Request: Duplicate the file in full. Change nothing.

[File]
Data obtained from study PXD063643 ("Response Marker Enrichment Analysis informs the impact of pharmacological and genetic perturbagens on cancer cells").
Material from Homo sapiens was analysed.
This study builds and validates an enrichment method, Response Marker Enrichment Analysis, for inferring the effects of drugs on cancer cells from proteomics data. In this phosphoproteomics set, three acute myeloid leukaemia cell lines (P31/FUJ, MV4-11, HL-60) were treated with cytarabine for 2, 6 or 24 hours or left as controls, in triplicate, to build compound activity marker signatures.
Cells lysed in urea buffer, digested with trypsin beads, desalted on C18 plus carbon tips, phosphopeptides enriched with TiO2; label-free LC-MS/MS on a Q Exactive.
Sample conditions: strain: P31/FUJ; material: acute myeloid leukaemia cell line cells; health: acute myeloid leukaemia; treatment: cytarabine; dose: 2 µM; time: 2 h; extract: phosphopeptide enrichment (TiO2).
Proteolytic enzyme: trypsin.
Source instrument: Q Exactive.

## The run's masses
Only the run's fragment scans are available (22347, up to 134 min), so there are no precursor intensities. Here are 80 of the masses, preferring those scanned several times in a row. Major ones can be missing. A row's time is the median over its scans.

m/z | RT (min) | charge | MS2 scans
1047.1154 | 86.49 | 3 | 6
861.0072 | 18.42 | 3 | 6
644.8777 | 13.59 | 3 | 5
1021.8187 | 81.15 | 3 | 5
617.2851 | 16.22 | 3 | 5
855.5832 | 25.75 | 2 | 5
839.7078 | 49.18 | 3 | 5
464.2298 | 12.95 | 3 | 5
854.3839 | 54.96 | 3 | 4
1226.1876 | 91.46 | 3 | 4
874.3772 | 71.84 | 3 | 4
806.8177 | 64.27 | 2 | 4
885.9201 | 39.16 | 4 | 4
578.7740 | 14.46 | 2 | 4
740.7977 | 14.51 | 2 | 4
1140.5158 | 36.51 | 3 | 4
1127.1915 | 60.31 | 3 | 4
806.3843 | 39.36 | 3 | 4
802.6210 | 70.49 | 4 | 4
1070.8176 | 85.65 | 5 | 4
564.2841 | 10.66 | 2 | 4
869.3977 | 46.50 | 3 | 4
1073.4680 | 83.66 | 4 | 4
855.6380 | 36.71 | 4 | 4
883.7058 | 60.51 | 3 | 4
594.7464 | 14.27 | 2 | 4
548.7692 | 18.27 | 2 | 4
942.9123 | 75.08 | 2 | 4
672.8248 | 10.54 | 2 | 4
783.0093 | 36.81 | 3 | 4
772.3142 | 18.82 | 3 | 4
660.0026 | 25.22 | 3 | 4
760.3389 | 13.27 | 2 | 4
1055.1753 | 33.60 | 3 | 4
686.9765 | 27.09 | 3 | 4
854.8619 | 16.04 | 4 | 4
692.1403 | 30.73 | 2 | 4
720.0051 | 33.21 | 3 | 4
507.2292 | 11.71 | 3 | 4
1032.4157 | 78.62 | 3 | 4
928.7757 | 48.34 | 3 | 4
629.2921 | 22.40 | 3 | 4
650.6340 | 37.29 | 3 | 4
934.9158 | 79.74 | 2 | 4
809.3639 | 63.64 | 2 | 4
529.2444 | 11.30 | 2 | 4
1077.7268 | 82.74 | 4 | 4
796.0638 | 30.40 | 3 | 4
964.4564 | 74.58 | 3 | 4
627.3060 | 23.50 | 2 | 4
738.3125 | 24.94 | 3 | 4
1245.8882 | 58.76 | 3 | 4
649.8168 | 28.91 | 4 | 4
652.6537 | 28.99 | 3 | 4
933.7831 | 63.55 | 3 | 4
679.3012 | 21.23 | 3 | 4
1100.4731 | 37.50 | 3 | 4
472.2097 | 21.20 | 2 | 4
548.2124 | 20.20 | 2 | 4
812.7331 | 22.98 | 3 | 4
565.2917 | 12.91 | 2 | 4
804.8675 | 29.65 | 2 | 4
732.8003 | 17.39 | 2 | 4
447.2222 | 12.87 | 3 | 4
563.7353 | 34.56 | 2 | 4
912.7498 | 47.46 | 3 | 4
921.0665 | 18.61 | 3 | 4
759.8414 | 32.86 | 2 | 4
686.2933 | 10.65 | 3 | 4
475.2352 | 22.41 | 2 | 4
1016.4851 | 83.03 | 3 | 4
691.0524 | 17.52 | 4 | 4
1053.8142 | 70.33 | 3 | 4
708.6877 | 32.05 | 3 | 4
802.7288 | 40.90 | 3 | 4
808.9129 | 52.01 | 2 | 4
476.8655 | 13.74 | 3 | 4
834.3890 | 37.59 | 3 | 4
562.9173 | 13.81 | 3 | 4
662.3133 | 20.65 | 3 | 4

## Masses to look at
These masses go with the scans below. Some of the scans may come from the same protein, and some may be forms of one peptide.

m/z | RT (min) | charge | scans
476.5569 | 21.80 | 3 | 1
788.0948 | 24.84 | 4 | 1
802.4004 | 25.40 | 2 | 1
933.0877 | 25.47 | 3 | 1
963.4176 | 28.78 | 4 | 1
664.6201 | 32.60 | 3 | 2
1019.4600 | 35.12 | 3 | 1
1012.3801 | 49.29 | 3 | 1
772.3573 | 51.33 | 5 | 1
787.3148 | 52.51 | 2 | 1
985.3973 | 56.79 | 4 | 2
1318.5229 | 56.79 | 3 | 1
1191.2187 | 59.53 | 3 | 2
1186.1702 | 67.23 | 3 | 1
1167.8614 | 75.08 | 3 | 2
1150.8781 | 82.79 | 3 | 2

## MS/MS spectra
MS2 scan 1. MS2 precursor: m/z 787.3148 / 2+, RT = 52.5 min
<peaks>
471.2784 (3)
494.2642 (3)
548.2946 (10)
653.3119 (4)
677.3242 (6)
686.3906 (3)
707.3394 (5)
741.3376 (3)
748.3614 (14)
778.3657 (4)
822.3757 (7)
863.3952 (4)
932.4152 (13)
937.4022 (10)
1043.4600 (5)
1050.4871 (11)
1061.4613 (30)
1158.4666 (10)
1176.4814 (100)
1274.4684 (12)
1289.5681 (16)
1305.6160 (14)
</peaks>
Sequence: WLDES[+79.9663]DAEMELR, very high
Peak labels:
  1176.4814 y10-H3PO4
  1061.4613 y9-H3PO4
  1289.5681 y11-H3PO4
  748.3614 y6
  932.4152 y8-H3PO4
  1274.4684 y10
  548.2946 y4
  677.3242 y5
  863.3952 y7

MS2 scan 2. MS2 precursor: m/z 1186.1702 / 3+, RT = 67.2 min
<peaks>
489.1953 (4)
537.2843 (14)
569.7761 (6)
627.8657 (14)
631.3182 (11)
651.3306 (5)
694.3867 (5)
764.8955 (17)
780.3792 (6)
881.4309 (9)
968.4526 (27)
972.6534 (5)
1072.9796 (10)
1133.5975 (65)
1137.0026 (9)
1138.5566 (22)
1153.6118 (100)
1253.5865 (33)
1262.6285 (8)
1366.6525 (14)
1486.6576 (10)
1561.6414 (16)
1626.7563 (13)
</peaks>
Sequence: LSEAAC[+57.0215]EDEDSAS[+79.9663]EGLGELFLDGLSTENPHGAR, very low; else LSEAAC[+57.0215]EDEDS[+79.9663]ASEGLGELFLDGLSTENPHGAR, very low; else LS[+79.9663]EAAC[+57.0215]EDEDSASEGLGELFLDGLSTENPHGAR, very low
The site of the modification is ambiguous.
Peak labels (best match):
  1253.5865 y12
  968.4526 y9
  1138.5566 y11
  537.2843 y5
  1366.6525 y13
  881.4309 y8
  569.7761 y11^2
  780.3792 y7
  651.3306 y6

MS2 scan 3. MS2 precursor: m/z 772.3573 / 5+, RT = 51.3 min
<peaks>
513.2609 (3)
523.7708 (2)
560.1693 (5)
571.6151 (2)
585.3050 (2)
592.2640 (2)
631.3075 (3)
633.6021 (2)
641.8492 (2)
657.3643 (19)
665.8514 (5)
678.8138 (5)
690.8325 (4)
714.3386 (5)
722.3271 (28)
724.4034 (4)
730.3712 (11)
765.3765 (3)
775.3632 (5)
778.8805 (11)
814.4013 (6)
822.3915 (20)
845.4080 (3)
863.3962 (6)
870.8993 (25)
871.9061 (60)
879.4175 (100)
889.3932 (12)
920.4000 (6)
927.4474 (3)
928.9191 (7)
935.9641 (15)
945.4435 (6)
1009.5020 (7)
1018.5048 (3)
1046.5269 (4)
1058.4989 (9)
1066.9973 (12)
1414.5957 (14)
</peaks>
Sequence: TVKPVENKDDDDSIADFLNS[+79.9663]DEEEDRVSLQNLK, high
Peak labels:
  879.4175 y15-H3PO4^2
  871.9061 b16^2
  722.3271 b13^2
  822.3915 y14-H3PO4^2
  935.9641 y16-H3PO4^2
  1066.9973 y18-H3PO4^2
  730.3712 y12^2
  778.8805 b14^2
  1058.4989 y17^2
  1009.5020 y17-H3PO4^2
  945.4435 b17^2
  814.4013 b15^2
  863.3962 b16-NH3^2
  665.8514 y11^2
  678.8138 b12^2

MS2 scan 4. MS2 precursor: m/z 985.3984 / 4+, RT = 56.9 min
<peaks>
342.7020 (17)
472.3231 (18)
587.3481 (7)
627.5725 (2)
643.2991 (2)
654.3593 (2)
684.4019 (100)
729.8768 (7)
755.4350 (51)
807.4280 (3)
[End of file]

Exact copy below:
Data obtained from study PXD063643 ("Response Marker Enrichment Analysis informs the impact of pharmacological and genetic perturbagens on cancer cells").
Material from Homo sapiens was analysed.
This study builds and validates an enrichment method, Response Marker Enrichment Analysis, for inferring the effects of drugs on cancer cells from proteomics data. In this phosphoproteomics set, three acute myeloid leukaemia cell lines (P31/FUJ, MV4-11, HL-60) were treated with cytarabine for 2, 6 or 24 hours or left as controls, in triplicate, to build compound activity marker signatures.
Cells lysed in urea buffer, digested with trypsin beads, desalted on C18 plus carbon tips, phosphopeptides enriched with TiO2; label-free LC-MS/MS on a Q Exactive.
Sample conditions: strain: P31/FUJ; material: acute myeloid leukaemia cell line cells; health: acute myeloid leukaemia; treatment: cytarabine; dose: 2 µM; time: 2 h; extract: phosphopeptide enrichment (TiO2).
Proteolytic enzyme: trypsin.
Source instrument: Q Exactive.

## The run's masses
Only the run's fragment scans are available (22347, up to 134 min), so there are no precursor intensities. Here are 80 of the masses, preferring those scanned several times in a row. Major ones can be missing. A row's time is the median over its scans.

m/z | RT (min) | charge | MS2 scans
1047.1154 | 86.49 | 3 | 6
861.0072 | 18.42 | 3 | 6
644.8777 | 13.59 | 3 | 5
1021.8187 | 81.15 | 3 | 5
617.2851 | 16.22 | 3 | 5
855.5832 | 25.75 | 2 | 5
839.7078 | 49.18 | 3 | 5
464.2298 | 12.95 | 3 | 5
854.3839 | 54.96 | 3 | 4
1226.1876 | 91.46 | 3 | 4
874.3772 | 71.84 | 3 | 4
806.8177 | 64.27 | 2 | 4
885.9201 | 39.16 | 4 | 4
578.7740 | 14.46 | 2 | 4
740.7977 | 14.51 | 2 | 4
1140.5158 | 36.51 | 3 | 4
1127.1915 | 60.31 | 3 | 4
806.3843 | 39.36 | 3 | 4
802.6210 | 70.49 | 4 | 4
1070.8176 | 85.65 | 5 | 4
564.2841 | 10.66 | 2 | 4
869.3977 | 46.50 | 3 | 4
1073.4680 | 83.66 | 4 | 4
855.6380 | 36.71 | 4 | 4
883.7058 | 60.51 | 3 | 4
594.7464 | 14.27 | 2 | 4
548.7692 | 18.27 | 2 | 4
942.9123 | 75.08 | 2 | 4
672.8248 | 10.54 | 2 | 4
783.0093 | 36.81 | 3 | 4
772.3142 | 18.82 | 3 | 4
660.0026 | 25.22 | 3 | 4
760.3389 | 13.27 | 2 | 4
1055.1753 | 33.60 | 3 | 4
686.9765 | 27.09 | 3 | 4
854.8619 | 16.04 | 4 | 4
692.1403 | 30.73 | 2 | 4
720.0051 | 33.21 | 3 | 4
507.2292 | 11.71 | 3 | 4
1032.4157 | 78.62 | 3 | 4
928.7757 | 48.34 | 3 | 4
629.2921 | 22.40 | 3 | 4
650.6340 | 37.29 | 3 | 4
934.9158 | 79.74 | 2 | 4
809.3639 | 63.64 | 2 | 4
529.2444 | 11.30 | 2 | 4
1077.7268 | 82.74 | 4 | 4
796.0638 | 30.40 | 3 | 4
964.4564 | 74.58 | 3 | 4
627.3060 | 23.50 | 2 | 4
738.3125 | 24.94 | 3 | 4
1245.8882 | 58.76 | 3 | 4
649.8168 | 28.91 | 4 | 4
652.6537 | 28.99 | 3 | 4
933.7831 | 63.55 | 3 | 4
679.3012 | 21.23 | 3 | 4
1100.4731 | 37.50 | 3 | 4
472.2097 | 21.20 | 2 | 4
548.2124 | 20.20 | 2 | 4
812.7331 | 22.98 | 3 | 4
565.2917 | 12.91 | 2 | 4
804.8675 | 29.65 | 2 | 4
732.8003 | 17.39 | 2 | 4
447.2222 | 12.87 | 3 | 4
563.7353 | 34.56 | 2 | 4
912.7498 | 47.46 | 3 | 4
921.0665 | 18.61 | 3 | 4
759.8414 | 32.86 | 2 | 4
686.2933 | 10.65 | 3 | 4
475.2352 | 22.41 | 2 | 4
1016.4851 | 83.03 | 3 | 4
691.0524 | 17.52 | 4 | 4
1053.8142 | 70.33 | 3 | 4
708.6877 | 32.05 | 3 | 4
802.7288 | 40.90 | 3 | 4
808.9129 | 52.01 | 2 | 4
476.8655 | 13.74 | 3 | 4
834.3890 | 37.59 | 3 | 4
562.9173 | 13.81 | 3 | 4
662.3133 | 20.65 | 3 | 4

## Masses to look at
These masses go with the scans below. Some of the scans may come from the same protein, and some may be forms of one peptide.

m/z | RT (min) | charge | scans
476.5569 | 21.80 | 3 | 1
788.0948 | 24.84 | 4 | 1
802.4004 | 25.40 | 2 | 1
933.0877 | 25.47 | 3 | 1
963.4176 | 28.78 | 4 | 1
664.6201 | 32.60 | 3 | 2
1019.4600 | 35.12 | 3 | 1
1012.3801 | 49.29 | 3 | 1
772.3573 | 51.33 | 5 | 1
787.3148 | 52.51 | 2 | 1
985.3973 | 56.79 | 4 | 2
1318.5229 | 56.79 | 3 | 1
1191.2187 | 59.53 | 3 | 2
1186.1702 | 67.23 | 3 | 1
1167.8614 | 75.08 | 3 | 2
1150.8781 | 82.79 | 3 | 2

## MS/MS spectra
MS2 scan 1. MS2 precursor: m/z 787.3148 / 2+, RT = 52.5 min
<peaks>
471.2784 (3)
494.2642 (3)
548.2946 (10)
653.3119 (4)
677.3242 (6)
686.3906 (3)
707.3394 (5)
741.3376 (3)
748.3614 (14)
778.3657 (4)
822.3757 (7)
863.3952 (4)
932.4152 (13)
937.4022 (10)
1043.4600 (5)
1050.4871 (11)
1061.4613 (30)
1158.4666 (10)
1176.4814 (100)
1274.4684 (12)
1289.5681 (16)
1305.6160 (14)
</peaks>
Sequence: WLDES[+79.9663]DAEMELR, very high
Peak labels:
  1176.4814 y10-H3PO4
  1061.4613 y9-H3PO4
  1289.5681 y11-H3PO4
  748.3614 y6
  932.4152 y8-H3PO4
  1274.4684 y10
  548.2946 y4
  677.3242 y5
  863.3952 y7

MS2 scan 2. MS2 precursor: m/z 1186.1702 / 3+, RT = 67.2 min
<peaks>
489.1953 (4)
537.2843 (14)
569.7761 (6)
627.8657 (14)
631.3182 (11)
651.3306 (5)
694.3867 (5)
764.8955 (17)
780.3792 (6)
881.4309 (9)
968.4526 (27)
972.6534 (5)
1072.9796 (10)
1133.5975 (65)
1137.0026 (9)
1138.5566 (22)
1153.6118 (100)
1253.5865 (33)
1262.6285 (8)
1366.6525 (14)
1486.6576 (10)
1561.6414 (16)
1626.7563 (13)
</peaks>
Sequence: LSEAAC[+57.0215]EDEDSAS[+79.9663]EGLGELFLDGLSTENPHGAR, very low; else LSEAAC[+57.0215]EDEDS[+79.9663]ASEGLGELFLDGLSTENPHGAR, very low; else LS[+79.9663]EAAC[+57.0215]EDEDSASEGLGELFLDGLSTENPHGAR, very low
The site of the modification is ambiguous.
Peak labels (best match):
  1253.5865 y12
  968.4526 y9
  1138.5566 y11
  537.2843 y5
  1366.6525 y13
  881.4309 y8
  569.7761 y11^2
  780.3792 y7
  651.3306 y6

MS2 scan 3. MS2 precursor: m/z 772.3573 / 5+, RT = 51.3 min
<peaks>
513.2609 (3)
523.7708 (2)
560.1693 (5)
571.6151 (2)
585.3050 (2)
592.2640 (2)
631.3075 (3)
633.6021 (2)
641.8492 (2)
657.3643 (19)
665.8514 (5)
678.8138 (5)
690.8325 (4)
714.3386 (5)
722.3271 (28)
724.4034 (4)
730.3712 (11)
765.3765 (3)
775.3632 (5)
778.8805 (11)
814.4013 (6)
822.3915 (20)
845.4080 (3)
863.3962 (6)
870.8993 (25)
871.9061 (60)
879.4175 (100)
889.3932 (12)
920.4000 (6)
927.4474 (3)
928.9191 (7)
935.9641 (15)
945.4435 (6)
1009.5020 (7)
1018.5048 (3)
1046.5269 (4)
1058.4989 (9)
1066.9973 (12)
1414.5957 (14)
</peaks>
Sequence: TVKPVENKDDDDSIADFLNS[+79.9663]DEEEDRVSLQNLK, high
Peak labels:
  879.4175 y15-H3PO4^2
  871.9061 b16^2
  722.3271 b13^2
  822.3915 y14-H3PO4^2
  935.9641 y16-H3PO4^2
  1066.9973 y18-H3PO4^2
  730.3712 y12^2
  778.8805 b14^2
  1058.4989 y17^2
  1009.5020 y17-H3PO4^2
  945.4435 b17^2
  814.4013 b15^2
  863.3962 b16-NH3^2
  665.8514 y11^2
  678.8138 b12^2

MS2 scan 4. MS2 precursor: m/z 985.3984 / 4+, RT = 56.9 min
<peaks>
342.7020 (17)
472.3231 (18)
587.3481 (7)
627.5725 (2)
643.2991 (2)
654.3593 (2)
684.4019 (100)
729.8768 (7)
755.4350 (51)
807.4280 (3)